Night of the Chewing Dead
Venice's Shroud Eaters
Tempting though it is, we stuck a politician on last year’s Hallowe’en newsletter, so there’ll be no Meloni gags this week. The weather has been unco-operative too- a week of sublime golden sun has seen all the beach bars on the Lido reopen for a last hurrah. Delightful, but as lovers of Hallowe’en we were really hoping for a bit of mist and mellow spookiness. Then we began to discover the tiny corpses of decapitated bats in the courtyard…
The Veneto Friuli region is home to a surprising variety of bats- thirty different types of Chiroptera in fact- and Venice is a particularly bat friendly city. So many vacant belfries and delicious mosquitoes. In the seventeenth century however, bats were captured and slaughtered in their thousands, as Venice was gripped by a wave of supernatural hysteria. Following the terrible attack of bubonic plague in 1630, which gave rise to the building of the Salute church, the already- depleted population of Venice began suddenly dropping dead in the street, with no obvious symptoms. These apparently inexplicable deaths affected victims at every social level, from fishermen to senators. The Shroud Eaters had struck.
Shroud Eaters are one of the origin stories for the identification of vampires with bats in Balkan folklore. They could kill from their coffins, using night flying creatures as mediums to absorb the energies of their victims, who would abruptly fall dead. When suspect corpses were disinterred, Shroud Eaters were found to have munched through their grave clothes, their faces and hands stained with their victims’ transubstantiated blood.
The quarantine islands of the Lazzaretto Vecchio and Lazzaretto Nuovo had been used for mass graves during the plague. When the authorities had certain corpses exhumed, they were identified as Shroud Eaters. The bodies were re-buried with stones wedged between their jaws to prevent their undead feasting, and meantime the Venetians killed as many bats as they could trap.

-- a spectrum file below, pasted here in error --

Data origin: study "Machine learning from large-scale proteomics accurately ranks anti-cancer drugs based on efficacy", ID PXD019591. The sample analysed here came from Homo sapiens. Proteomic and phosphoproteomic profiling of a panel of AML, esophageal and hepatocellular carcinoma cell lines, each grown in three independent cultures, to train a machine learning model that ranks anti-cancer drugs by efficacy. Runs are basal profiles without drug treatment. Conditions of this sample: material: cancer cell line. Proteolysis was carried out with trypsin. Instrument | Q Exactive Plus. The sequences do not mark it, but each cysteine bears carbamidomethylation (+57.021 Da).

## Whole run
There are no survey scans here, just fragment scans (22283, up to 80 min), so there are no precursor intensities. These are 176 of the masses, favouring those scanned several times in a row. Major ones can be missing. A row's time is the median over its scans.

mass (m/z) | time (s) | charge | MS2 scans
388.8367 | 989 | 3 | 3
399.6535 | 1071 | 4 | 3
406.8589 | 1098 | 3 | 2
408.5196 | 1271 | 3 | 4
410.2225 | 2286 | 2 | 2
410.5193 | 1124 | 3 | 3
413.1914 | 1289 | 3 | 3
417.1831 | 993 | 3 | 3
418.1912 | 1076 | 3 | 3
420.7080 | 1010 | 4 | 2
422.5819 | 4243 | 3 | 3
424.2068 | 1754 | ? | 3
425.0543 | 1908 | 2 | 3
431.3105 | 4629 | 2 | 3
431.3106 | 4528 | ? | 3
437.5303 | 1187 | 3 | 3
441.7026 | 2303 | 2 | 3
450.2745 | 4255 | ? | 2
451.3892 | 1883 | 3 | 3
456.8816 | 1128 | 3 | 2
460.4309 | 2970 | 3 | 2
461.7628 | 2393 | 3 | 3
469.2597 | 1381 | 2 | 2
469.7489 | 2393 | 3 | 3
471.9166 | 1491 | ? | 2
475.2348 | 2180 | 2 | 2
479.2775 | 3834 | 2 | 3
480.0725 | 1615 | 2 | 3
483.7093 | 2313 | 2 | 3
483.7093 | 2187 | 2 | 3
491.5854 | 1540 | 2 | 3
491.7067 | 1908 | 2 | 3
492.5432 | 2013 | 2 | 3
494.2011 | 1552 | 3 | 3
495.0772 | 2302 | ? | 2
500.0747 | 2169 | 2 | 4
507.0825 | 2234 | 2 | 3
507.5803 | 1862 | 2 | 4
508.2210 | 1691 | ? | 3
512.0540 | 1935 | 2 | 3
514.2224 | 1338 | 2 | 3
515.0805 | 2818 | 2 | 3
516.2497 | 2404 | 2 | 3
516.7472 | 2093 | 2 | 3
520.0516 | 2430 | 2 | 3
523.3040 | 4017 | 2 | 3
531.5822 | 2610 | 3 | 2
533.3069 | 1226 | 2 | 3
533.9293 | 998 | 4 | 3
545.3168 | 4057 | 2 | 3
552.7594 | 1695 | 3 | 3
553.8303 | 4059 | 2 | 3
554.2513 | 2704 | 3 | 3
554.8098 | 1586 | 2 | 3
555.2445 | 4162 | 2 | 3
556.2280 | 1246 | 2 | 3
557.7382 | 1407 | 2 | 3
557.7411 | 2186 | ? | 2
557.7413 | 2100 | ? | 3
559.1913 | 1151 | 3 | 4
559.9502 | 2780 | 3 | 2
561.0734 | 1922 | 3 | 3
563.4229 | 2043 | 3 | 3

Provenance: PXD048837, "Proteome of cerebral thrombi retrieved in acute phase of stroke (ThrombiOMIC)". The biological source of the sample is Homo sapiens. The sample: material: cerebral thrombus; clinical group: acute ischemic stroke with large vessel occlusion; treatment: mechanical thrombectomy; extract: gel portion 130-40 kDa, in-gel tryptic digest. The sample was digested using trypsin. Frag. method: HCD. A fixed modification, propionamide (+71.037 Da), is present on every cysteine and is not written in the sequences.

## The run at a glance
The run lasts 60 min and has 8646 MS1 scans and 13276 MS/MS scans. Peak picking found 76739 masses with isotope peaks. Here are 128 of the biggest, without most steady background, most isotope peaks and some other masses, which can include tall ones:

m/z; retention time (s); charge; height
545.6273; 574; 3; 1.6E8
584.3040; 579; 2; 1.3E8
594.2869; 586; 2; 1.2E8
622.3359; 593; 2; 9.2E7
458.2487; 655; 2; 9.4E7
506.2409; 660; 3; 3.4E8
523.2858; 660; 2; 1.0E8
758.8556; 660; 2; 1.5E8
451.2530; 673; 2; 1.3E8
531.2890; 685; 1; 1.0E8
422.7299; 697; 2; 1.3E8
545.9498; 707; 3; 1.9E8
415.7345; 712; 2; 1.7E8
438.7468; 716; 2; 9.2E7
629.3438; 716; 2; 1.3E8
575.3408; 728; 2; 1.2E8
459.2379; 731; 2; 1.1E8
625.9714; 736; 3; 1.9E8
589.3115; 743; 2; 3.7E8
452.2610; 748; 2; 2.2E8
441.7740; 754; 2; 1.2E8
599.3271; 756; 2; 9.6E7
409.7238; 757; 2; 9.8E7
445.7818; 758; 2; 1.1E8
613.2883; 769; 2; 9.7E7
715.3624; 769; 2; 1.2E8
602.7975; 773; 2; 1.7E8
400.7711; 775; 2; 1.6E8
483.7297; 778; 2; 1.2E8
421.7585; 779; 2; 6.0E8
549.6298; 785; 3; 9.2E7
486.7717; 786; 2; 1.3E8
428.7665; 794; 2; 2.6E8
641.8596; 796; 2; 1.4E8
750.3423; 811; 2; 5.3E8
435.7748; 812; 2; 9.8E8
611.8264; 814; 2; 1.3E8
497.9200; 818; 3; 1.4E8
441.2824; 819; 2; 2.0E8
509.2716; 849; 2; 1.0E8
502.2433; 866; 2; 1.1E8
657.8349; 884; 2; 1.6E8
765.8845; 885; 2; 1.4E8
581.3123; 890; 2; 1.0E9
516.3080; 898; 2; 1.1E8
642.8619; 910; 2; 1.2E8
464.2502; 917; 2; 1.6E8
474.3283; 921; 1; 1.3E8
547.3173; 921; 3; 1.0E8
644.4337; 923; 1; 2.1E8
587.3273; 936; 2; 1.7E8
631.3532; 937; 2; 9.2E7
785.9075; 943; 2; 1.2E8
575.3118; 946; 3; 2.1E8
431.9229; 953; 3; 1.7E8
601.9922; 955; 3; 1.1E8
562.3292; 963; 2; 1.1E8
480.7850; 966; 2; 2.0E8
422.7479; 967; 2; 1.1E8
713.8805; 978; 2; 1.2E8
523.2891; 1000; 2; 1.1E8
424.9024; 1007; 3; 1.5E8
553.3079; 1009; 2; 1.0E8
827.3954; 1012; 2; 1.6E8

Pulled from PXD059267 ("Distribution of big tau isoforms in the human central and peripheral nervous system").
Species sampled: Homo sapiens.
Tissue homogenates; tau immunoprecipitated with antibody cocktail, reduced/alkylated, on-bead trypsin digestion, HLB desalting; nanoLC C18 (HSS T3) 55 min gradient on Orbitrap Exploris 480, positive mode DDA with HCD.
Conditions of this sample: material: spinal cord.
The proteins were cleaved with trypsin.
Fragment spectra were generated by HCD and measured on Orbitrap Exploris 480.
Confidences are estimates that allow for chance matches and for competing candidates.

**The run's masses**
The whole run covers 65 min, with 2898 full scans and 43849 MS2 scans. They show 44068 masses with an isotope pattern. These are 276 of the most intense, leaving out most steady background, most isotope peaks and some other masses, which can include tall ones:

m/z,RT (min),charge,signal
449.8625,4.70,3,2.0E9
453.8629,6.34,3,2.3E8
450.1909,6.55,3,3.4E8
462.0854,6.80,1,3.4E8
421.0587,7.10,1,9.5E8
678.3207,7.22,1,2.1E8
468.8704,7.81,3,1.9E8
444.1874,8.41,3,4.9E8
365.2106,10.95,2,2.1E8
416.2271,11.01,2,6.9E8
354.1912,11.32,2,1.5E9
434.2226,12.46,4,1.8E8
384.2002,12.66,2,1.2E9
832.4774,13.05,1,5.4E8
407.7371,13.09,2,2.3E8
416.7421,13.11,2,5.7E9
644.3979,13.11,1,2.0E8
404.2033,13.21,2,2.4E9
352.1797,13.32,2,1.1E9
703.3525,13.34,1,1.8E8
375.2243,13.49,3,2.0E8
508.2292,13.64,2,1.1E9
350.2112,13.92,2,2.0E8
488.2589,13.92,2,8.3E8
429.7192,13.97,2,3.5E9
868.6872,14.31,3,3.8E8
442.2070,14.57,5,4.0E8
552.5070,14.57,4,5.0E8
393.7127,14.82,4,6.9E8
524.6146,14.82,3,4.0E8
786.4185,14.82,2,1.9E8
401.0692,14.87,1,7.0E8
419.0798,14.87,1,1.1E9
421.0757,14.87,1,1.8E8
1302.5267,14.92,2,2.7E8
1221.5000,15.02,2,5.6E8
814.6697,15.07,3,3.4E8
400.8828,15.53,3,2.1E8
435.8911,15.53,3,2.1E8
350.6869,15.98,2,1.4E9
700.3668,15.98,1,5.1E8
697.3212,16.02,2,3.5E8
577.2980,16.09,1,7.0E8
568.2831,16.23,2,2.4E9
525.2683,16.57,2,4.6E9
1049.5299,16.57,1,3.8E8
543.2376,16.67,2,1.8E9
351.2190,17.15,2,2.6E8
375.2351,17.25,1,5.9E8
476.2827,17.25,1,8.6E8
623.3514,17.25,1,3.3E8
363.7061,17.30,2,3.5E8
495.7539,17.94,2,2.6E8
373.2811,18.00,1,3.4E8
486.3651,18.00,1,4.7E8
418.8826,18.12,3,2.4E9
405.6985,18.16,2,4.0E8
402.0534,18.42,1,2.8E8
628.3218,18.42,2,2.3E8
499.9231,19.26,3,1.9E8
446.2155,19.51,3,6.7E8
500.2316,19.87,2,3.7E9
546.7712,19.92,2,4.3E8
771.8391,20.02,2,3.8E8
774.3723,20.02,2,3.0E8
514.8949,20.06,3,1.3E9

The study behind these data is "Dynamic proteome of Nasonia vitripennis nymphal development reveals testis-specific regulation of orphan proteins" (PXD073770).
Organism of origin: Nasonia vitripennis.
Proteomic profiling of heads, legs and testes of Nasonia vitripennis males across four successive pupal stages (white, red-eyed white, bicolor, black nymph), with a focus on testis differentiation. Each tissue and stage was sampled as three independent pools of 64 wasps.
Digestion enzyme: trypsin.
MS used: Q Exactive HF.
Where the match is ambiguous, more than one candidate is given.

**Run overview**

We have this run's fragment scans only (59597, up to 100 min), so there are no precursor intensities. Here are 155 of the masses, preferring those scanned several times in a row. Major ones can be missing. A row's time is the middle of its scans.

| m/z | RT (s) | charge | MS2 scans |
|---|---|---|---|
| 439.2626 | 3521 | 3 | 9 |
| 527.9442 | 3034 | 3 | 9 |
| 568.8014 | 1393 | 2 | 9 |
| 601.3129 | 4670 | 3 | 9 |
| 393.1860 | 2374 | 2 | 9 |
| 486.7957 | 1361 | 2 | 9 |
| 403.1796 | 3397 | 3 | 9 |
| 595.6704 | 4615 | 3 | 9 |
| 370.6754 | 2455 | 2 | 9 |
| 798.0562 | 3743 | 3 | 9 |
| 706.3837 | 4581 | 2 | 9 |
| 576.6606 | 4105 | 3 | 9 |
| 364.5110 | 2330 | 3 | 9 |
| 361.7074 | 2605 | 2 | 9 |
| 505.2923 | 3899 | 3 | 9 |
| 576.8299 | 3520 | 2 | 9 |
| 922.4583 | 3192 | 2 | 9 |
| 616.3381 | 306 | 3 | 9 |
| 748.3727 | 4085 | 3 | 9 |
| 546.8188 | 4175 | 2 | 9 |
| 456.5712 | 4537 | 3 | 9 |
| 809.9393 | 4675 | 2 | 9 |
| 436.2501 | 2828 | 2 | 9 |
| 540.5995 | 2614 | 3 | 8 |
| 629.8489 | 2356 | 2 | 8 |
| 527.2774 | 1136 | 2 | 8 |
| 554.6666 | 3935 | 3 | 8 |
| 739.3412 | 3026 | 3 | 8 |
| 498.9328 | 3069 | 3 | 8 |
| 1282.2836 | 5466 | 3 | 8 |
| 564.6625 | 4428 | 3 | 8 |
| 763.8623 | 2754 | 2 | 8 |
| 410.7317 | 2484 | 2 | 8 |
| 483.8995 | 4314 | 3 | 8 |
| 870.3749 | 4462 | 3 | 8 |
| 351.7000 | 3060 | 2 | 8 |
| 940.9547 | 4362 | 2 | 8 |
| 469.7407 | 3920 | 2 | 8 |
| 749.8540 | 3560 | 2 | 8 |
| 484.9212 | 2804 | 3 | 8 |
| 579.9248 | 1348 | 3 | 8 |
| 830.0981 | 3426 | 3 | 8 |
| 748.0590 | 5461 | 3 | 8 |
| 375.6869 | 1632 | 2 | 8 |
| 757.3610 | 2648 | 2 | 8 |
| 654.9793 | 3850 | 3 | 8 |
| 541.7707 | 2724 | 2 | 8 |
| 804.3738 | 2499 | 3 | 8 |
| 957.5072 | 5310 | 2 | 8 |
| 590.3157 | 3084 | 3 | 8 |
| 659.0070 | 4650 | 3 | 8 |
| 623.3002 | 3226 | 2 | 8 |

The rational explanation for the Shroud Eating phenomenon is as grisly as the supernatural one. Bubonic plague can manifest as pneumonic, that is, causing respiratory failure and death within days of infection with no other obvious signs. Hence the corpses on the canals. The Shroud Eaters meanwhile, tumbled into plague pits before they were fully dead, were desperately trying to claw their way to the surface… The innocent bats were collateral damage.
(Lisa writes- the rational explanation for the headless bat in the courtyard was the Sugar Street cat. Remains of skulls with bricks in between their teeth have in fact been excavated on the Lazzaretti, whilst the frescoes at the Bat Bar in the Hotel Ai Cavalieri near Rialto still commemorate the 1630 pandemic panic, with the stucco victims picked out in gold on the ceiling. Happy Hallowe’en).
Black Death Rice with Squid, Mussels and Romesco Sauce
Anna writes- This orange and black combo is an obvious choice for the spooky season, but I am purposefully not calling this squid ink risotto, because it is cooked in such an utterly different way. This blasphemy was attempted partly out of curiosity and partly because my scattered mood was not hankering after the methodical motion of risotto. This is dish is not much quicker than risotto, but it is much less hands on.